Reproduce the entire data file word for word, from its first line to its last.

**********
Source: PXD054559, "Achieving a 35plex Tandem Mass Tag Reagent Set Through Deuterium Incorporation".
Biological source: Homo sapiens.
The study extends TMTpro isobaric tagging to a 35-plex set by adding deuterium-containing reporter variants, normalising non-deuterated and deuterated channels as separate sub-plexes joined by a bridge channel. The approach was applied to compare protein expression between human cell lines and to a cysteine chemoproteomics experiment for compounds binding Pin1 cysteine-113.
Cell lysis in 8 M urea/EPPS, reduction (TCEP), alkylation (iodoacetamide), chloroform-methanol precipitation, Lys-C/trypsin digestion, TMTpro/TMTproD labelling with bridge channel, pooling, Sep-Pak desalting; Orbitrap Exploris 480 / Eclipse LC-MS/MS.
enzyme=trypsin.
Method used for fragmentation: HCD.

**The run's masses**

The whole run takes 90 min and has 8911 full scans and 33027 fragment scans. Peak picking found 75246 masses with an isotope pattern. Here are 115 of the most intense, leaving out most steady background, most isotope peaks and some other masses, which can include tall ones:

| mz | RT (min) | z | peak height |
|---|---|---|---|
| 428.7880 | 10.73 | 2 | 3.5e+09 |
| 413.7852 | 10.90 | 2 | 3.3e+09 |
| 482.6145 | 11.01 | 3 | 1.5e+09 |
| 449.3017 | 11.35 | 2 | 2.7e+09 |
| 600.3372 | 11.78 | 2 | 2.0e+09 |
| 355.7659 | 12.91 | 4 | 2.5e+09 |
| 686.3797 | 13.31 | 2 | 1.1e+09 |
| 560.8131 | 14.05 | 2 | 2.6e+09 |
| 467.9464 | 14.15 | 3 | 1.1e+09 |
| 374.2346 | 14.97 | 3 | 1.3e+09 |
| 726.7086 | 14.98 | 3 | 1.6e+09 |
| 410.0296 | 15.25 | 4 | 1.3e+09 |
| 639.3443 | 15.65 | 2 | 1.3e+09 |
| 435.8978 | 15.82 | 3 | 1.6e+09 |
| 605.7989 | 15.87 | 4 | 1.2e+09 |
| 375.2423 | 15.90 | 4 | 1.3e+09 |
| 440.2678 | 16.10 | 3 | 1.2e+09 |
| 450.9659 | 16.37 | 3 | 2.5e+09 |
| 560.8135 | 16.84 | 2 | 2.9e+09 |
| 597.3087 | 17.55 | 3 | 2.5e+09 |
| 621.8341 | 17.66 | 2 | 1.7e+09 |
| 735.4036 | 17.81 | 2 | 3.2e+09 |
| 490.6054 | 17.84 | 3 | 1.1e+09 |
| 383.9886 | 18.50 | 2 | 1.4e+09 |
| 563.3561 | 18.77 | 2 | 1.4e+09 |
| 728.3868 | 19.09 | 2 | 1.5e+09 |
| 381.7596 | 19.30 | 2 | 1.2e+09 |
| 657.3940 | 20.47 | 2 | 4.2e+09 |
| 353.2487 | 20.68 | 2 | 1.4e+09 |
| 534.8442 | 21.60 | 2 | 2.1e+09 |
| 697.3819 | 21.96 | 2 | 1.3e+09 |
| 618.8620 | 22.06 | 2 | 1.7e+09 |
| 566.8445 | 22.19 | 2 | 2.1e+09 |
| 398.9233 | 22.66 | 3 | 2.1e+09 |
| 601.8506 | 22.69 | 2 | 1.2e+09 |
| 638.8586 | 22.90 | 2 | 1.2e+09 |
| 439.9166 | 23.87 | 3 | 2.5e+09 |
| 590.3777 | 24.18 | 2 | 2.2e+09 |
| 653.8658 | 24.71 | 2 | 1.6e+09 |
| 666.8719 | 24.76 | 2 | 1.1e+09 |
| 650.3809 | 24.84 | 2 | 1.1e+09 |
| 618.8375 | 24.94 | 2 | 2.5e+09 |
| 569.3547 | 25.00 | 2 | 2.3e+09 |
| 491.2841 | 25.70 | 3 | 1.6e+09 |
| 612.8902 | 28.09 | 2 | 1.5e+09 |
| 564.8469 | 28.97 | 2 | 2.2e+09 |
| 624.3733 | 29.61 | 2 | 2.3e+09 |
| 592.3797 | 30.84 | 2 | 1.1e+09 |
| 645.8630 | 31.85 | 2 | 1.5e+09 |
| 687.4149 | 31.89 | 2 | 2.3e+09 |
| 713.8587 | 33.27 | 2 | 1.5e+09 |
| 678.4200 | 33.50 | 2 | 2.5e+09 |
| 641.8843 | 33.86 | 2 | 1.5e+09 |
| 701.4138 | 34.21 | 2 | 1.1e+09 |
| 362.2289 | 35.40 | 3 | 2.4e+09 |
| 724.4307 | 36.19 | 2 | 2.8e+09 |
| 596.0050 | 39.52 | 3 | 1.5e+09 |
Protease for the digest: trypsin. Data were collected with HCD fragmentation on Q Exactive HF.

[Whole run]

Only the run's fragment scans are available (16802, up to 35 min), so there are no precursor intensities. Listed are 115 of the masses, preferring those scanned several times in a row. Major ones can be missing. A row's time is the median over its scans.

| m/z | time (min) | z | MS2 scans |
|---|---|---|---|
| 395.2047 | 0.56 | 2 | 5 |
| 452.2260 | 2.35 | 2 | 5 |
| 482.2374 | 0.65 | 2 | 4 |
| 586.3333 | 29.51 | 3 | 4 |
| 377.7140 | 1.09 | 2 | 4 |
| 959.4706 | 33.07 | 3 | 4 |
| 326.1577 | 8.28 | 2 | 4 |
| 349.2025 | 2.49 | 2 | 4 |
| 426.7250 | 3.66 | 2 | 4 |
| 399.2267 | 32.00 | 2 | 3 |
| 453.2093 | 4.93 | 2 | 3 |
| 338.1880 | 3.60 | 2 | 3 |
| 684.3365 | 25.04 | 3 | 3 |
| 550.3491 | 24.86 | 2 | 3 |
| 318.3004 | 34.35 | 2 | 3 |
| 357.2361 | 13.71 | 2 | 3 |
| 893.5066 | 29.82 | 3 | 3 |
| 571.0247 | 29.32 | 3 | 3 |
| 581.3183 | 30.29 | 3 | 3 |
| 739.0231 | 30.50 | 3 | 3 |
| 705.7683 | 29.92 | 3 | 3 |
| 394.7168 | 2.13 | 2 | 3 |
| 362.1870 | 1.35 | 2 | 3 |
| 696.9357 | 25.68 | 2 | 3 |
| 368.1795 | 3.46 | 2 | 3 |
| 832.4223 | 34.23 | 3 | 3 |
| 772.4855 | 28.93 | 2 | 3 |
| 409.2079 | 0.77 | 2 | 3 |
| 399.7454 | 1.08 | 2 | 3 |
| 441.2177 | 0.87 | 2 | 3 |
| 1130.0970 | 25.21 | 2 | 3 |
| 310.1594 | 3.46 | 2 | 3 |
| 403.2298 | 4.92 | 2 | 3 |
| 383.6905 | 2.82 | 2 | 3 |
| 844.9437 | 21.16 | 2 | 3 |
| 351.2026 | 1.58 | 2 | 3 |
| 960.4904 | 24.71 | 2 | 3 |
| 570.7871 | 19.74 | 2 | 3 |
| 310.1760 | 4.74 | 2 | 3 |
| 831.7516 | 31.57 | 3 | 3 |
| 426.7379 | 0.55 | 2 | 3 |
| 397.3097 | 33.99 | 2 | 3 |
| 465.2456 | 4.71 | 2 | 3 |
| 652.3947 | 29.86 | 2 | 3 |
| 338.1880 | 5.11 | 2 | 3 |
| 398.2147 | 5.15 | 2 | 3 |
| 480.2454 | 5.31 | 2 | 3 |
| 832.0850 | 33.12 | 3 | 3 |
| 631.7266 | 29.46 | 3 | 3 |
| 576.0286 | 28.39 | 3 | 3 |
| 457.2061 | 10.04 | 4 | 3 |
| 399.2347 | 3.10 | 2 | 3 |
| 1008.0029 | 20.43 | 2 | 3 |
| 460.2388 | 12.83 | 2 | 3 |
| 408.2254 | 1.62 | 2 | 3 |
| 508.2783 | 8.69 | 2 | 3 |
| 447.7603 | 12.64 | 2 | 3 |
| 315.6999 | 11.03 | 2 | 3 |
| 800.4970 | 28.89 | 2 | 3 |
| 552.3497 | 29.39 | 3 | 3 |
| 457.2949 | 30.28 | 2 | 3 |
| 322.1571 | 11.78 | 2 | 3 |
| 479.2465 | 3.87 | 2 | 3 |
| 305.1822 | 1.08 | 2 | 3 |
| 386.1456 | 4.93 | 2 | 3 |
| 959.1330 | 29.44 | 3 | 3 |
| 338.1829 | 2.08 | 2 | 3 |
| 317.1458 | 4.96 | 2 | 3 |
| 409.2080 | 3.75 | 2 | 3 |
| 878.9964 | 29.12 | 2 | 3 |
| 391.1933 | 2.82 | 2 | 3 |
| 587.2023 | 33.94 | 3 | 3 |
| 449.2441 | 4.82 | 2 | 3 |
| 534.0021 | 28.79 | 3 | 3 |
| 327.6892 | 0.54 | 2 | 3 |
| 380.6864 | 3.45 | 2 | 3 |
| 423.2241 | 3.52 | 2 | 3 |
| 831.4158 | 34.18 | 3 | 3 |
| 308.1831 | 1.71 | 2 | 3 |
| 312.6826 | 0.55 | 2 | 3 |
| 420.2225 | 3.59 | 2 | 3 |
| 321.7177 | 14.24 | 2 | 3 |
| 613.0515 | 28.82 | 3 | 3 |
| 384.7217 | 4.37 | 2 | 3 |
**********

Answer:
Source: PXD054559, "Achieving a 35plex Tandem Mass Tag Reagent Set Through Deuterium Incorporation".
Biological source: Homo sapiens.
The study extends TMTpro isobaric tagging to a 35-plex set by adding deuterium-containing reporter variants, normalising non-deuterated and deuterated channels as separate sub-plexes joined by a bridge channel. The approach was applied to compare protein expression between human cell lines and to a cysteine chemoproteomics experiment for compounds binding Pin1 cysteine-113.
Cell lysis in 8 M urea/EPPS, reduction (TCEP), alkylation (iodoacetamide), chloroform-methanol precipitation, Lys-C/trypsin digestion, TMTpro/TMTproD labelling with bridge channel, pooling, Sep-Pak desalting; Orbitrap Exploris 480 / Eclipse LC-MS/MS.
enzyme=trypsin.
Method used for fragmentation: HCD.

**The run's masses**

The whole run takes 90 min and has 8911 full scans and 33027 fragment scans. Peak picking found 75246 masses with an isotope pattern. Here are 115 of the most intense, leaving out most steady background, most isotope peaks and some other masses, which can include tall ones:

| mz | RT (min) | z | peak height |
|---|---|---|---|
| 428.7880 | 10.73 | 2 | 3.5e+09 |
| 413.7852 | 10.90 | 2 | 3.3e+09 |
| 482.6145 | 11.01 | 3 | 1.5e+09 |
| 449.3017 | 11.35 | 2 | 2.7e+09 |
| 600.3372 | 11.78 | 2 | 2.0e+09 |
| 355.7659 | 12.91 | 4 | 2.5e+09 |
| 686.3797 | 13.31 | 2 | 1.1e+09 |
| 560.8131 | 14.05 | 2 | 2.6e+09 |
| 467.9464 | 14.15 | 3 | 1.1e+09 |
| 374.2346 | 14.97 | 3 | 1.3e+09 |
| 726.7086 | 14.98 | 3 | 1.6e+09 |
| 410.0296 | 15.25 | 4 | 1.3e+09 |
| 639.3443 | 15.65 | 2 | 1.3e+09 |
| 435.8978 | 15.82 | 3 | 1.6e+09 |
| 605.7989 | 15.87 | 4 | 1.2e+09 |
| 375.2423 | 15.90 | 4 | 1.3e+09 |
| 440.2678 | 16.10 | 3 | 1.2e+09 |
| 450.9659 | 16.37 | 3 | 2.5e+09 |
| 560.8135 | 16.84 | 2 | 2.9e+09 |
| 597.3087 | 17.55 | 3 | 2.5e+09 |
| 621.8341 | 17.66 | 2 | 1.7e+09 |
| 735.4036 | 17.81 | 2 | 3.2e+09 |
| 490.6054 | 17.84 | 3 | 1.1e+09 |
| 383.9886 | 18.50 | 2 | 1.4e+09 |
| 563.3561 | 18.77 | 2 | 1.4e+09 |
| 728.3868 | 19.09 | 2 | 1.5e+09 |
| 381.7596 | 19.30 | 2 | 1.2e+09 |
| 657.3940 | 20.47 | 2 | 4.2e+09 |
| 353.2487 | 20.68 | 2 | 1.4e+09 |
| 534.8442 | 21.60 | 2 | 2.1e+09 |
| 697.3819 | 21.96 | 2 | 1.3e+09 |
| 618.8620 | 22.06 | 2 | 1.7e+09 |
| 566.8445 | 22.19 | 2 | 2.1e+09 |
| 398.9233 | 22.66 | 3 | 2.1e+09 |
| 601.8506 | 22.69 | 2 | 1.2e+09 |
| 638.8586 | 22.90 | 2 | 1.2e+09 |
| 439.9166 | 23.87 | 3 | 2.5e+09 |
| 590.3777 | 24.18 | 2 | 2.2e+09 |
| 653.8658 | 24.71 | 2 | 1.6e+09 |
| 666.8719 | 24.76 | 2 | 1.1e+09 |
| 650.3809 | 24.84 | 2 | 1.1e+09 |
| 618.8375 | 24.94 | 2 | 2.5e+09 |
| 569.3547 | 25.00 | 2 | 2.3e+09 |
| 491.2841 | 25.70 | 3 | 1.6e+09 |
| 612.8902 | 28.09 | 2 | 1.5e+09 |
| 564.8469 | 28.97 | 2 | 2.2e+09 |
| 624.3733 | 29.61 | 2 | 2.3e+09 |
| 592.3797 | 30.84 | 2 | 1.1e+09 |
| 645.8630 | 31.85 | 2 | 1.5e+09 |
| 687.4149 | 31.89 | 2 | 2.3e+09 |
| 713.8587 | 33.27 | 2 | 1.5e+09 |
| 678.4200 | 33.50 | 2 | 2.5e+09 |
| 641.8843 | 33.86 | 2 | 1.5e+09 |
| 701.4138 | 34.21 | 2 | 1.1e+09 |
| 362.2289 | 35.40 | 3 | 2.4e+09 |
| 724.4307 | 36.19 | 2 | 2.8e+09 |
| 596.0050 | 39.52 | 3 | 1.5e+09 |
Protease for the digest: trypsin. Data were collected with HCD fragmentation on Q Exactive HF.

[Whole run]

Only the run's fragment scans are available (16802, up to 35 min), so there are no precursor intensities. Listed are 115 of the masses, preferring those scanned several times in a row. Major ones can be missing. A row's time is the median over its scans.

| m/z | time (min) | z | MS2 scans |
|---|---|---|---|
| 395.2047 | 0.56 | 2 | 5 |
| 452.2260 | 2.35 | 2 | 5 |
| 482.2374 | 0.65 | 2 | 4 |
| 586.3333 | 29.51 | 3 | 4 |
| 377.7140 | 1.09 | 2 | 4 |
| 959.4706 | 33.07 | 3 | 4 |
| 326.1577 | 8.28 | 2 | 4 |
| 349.2025 | 2.49 | 2 | 4 |
| 426.7250 | 3.66 | 2 | 4 |
| 399.2267 | 32.00 | 2 | 3 |
| 453.2093 | 4.93 | 2 | 3 |
| 338.1880 | 3.60 | 2 | 3 |
| 684.3365 | 25.04 | 3 | 3 |
| 550.3491 | 24.86 | 2 | 3 |
| 318.3004 | 34.35 | 2 | 3 |
| 357.2361 | 13.71 | 2 | 3 |
| 893.5066 | 29.82 | 3 | 3 |
| 571.0247 | 29.32 | 3 | 3 |
| 581.3183 | 30.29 | 3 | 3 |
| 739.0231 | 30.50 | 3 | 3 |
| 705.7683 | 29.92 | 3 | 3 |
| 394.7168 | 2.13 | 2 | 3 |
| 362.1870 | 1.35 | 2 | 3 |
| 696.9357 | 25.68 | 2 | 3 |
| 368.1795 | 3.46 | 2 | 3 |
| 832.4223 | 34.23 | 3 | 3 |
| 772.4855 | 28.93 | 2 | 3 |
| 409.2079 | 0.77 | 2 | 3 |
| 399.7454 | 1.08 | 2 | 3 |
| 441.2177 | 0.87 | 2 | 3 |
| 1130.0970 | 25.21 | 2 | 3 |
| 310.1594 | 3.46 | 2 | 3 |
| 403.2298 | 4.92 | 2 | 3 |
| 383.6905 | 2.82 | 2 | 3 |
| 844.9437 | 21.16 | 2 | 3 |
| 351.2026 | 1.58 | 2 | 3 |
| 960.4904 | 24.71 | 2 | 3 |
| 570.7871 | 19.74 | 2 | 3 |
| 310.1760 | 4.74 | 2 | 3 |
| 831.7516 | 31.57 | 3 | 3 |
| 426.7379 | 0.55 | 2 | 3 |
| 397.3097 | 33.99 | 2 | 3 |
| 465.2456 | 4.71 | 2 | 3 |
| 652.3947 | 29.86 | 2 | 3 |
| 338.1880 | 5.11 | 2 | 3 |
| 398.2147 | 5.15 | 2 | 3 |
| 480.2454 | 5.31 | 2 | 3 |
| 832.0850 | 33.12 | 3 | 3 |
| 631.7266 | 29.46 | 3 | 3 |
| 576.0286 | 28.39 | 3 | 3 |
| 457.2061 | 10.04 | 4 | 3 |
| 399.2347 | 3.10 | 2 | 3 |
| 1008.0029 | 20.43 | 2 | 3 |
| 460.2388 | 12.83 | 2 | 3 |
| 408.2254 | 1.62 | 2 | 3 |
| 508.2783 | 8.69 | 2 | 3 |
| 447.7603 | 12.64 | 2 | 3 |
| 315.6999 | 11.03 | 2 | 3 |
| 800.4970 | 28.89 | 2 | 3 |
| 552.3497 | 29.39 | 3 | 3 |
| 457.2949 | 30.28 | 2 | 3 |
| 322.1571 | 11.78 | 2 | 3 |
| 479.2465 | 3.87 | 2 | 3 |
| 305.1822 | 1.08 | 2 | 3 |
| 386.1456 | 4.93 | 2 | 3 |
| 959.1330 | 29.44 | 3 | 3 |
| 338.1829 | 2.08 | 2 | 3 |
| 317.1458 | 4.96 | 2 | 3 |
| 409.2080 | 3.75 | 2 | 3 |
| 878.9964 | 29.12 | 2 | 3 |
| 391.1933 | 2.82 | 2 | 3 |
| 587.2023 | 33.94 | 3 | 3 |
| 449.2441 | 4.82 | 2 | 3 |
| 534.0021 | 28.79 | 3 | 3 |
| 327.6892 | 0.54 | 2 | 3 |
| 380.6864 | 3.45 | 2 | 3 |
| 423.2241 | 3.52 | 2 | 3 |
| 831.4158 | 34.18 | 3 | 3 |
| 308.1831 | 1.71 | 2 | 3 |
| 312.6826 | 0.55 | 2 | 3 |
| 420.2225 | 3.59 | 2 | 3 |
| 321.7177 | 14.24 | 2 | 3 |
| 613.0515 | 28.82 | 3 | 3 |
| 384.7217 | 4.37 | 2 | 3 |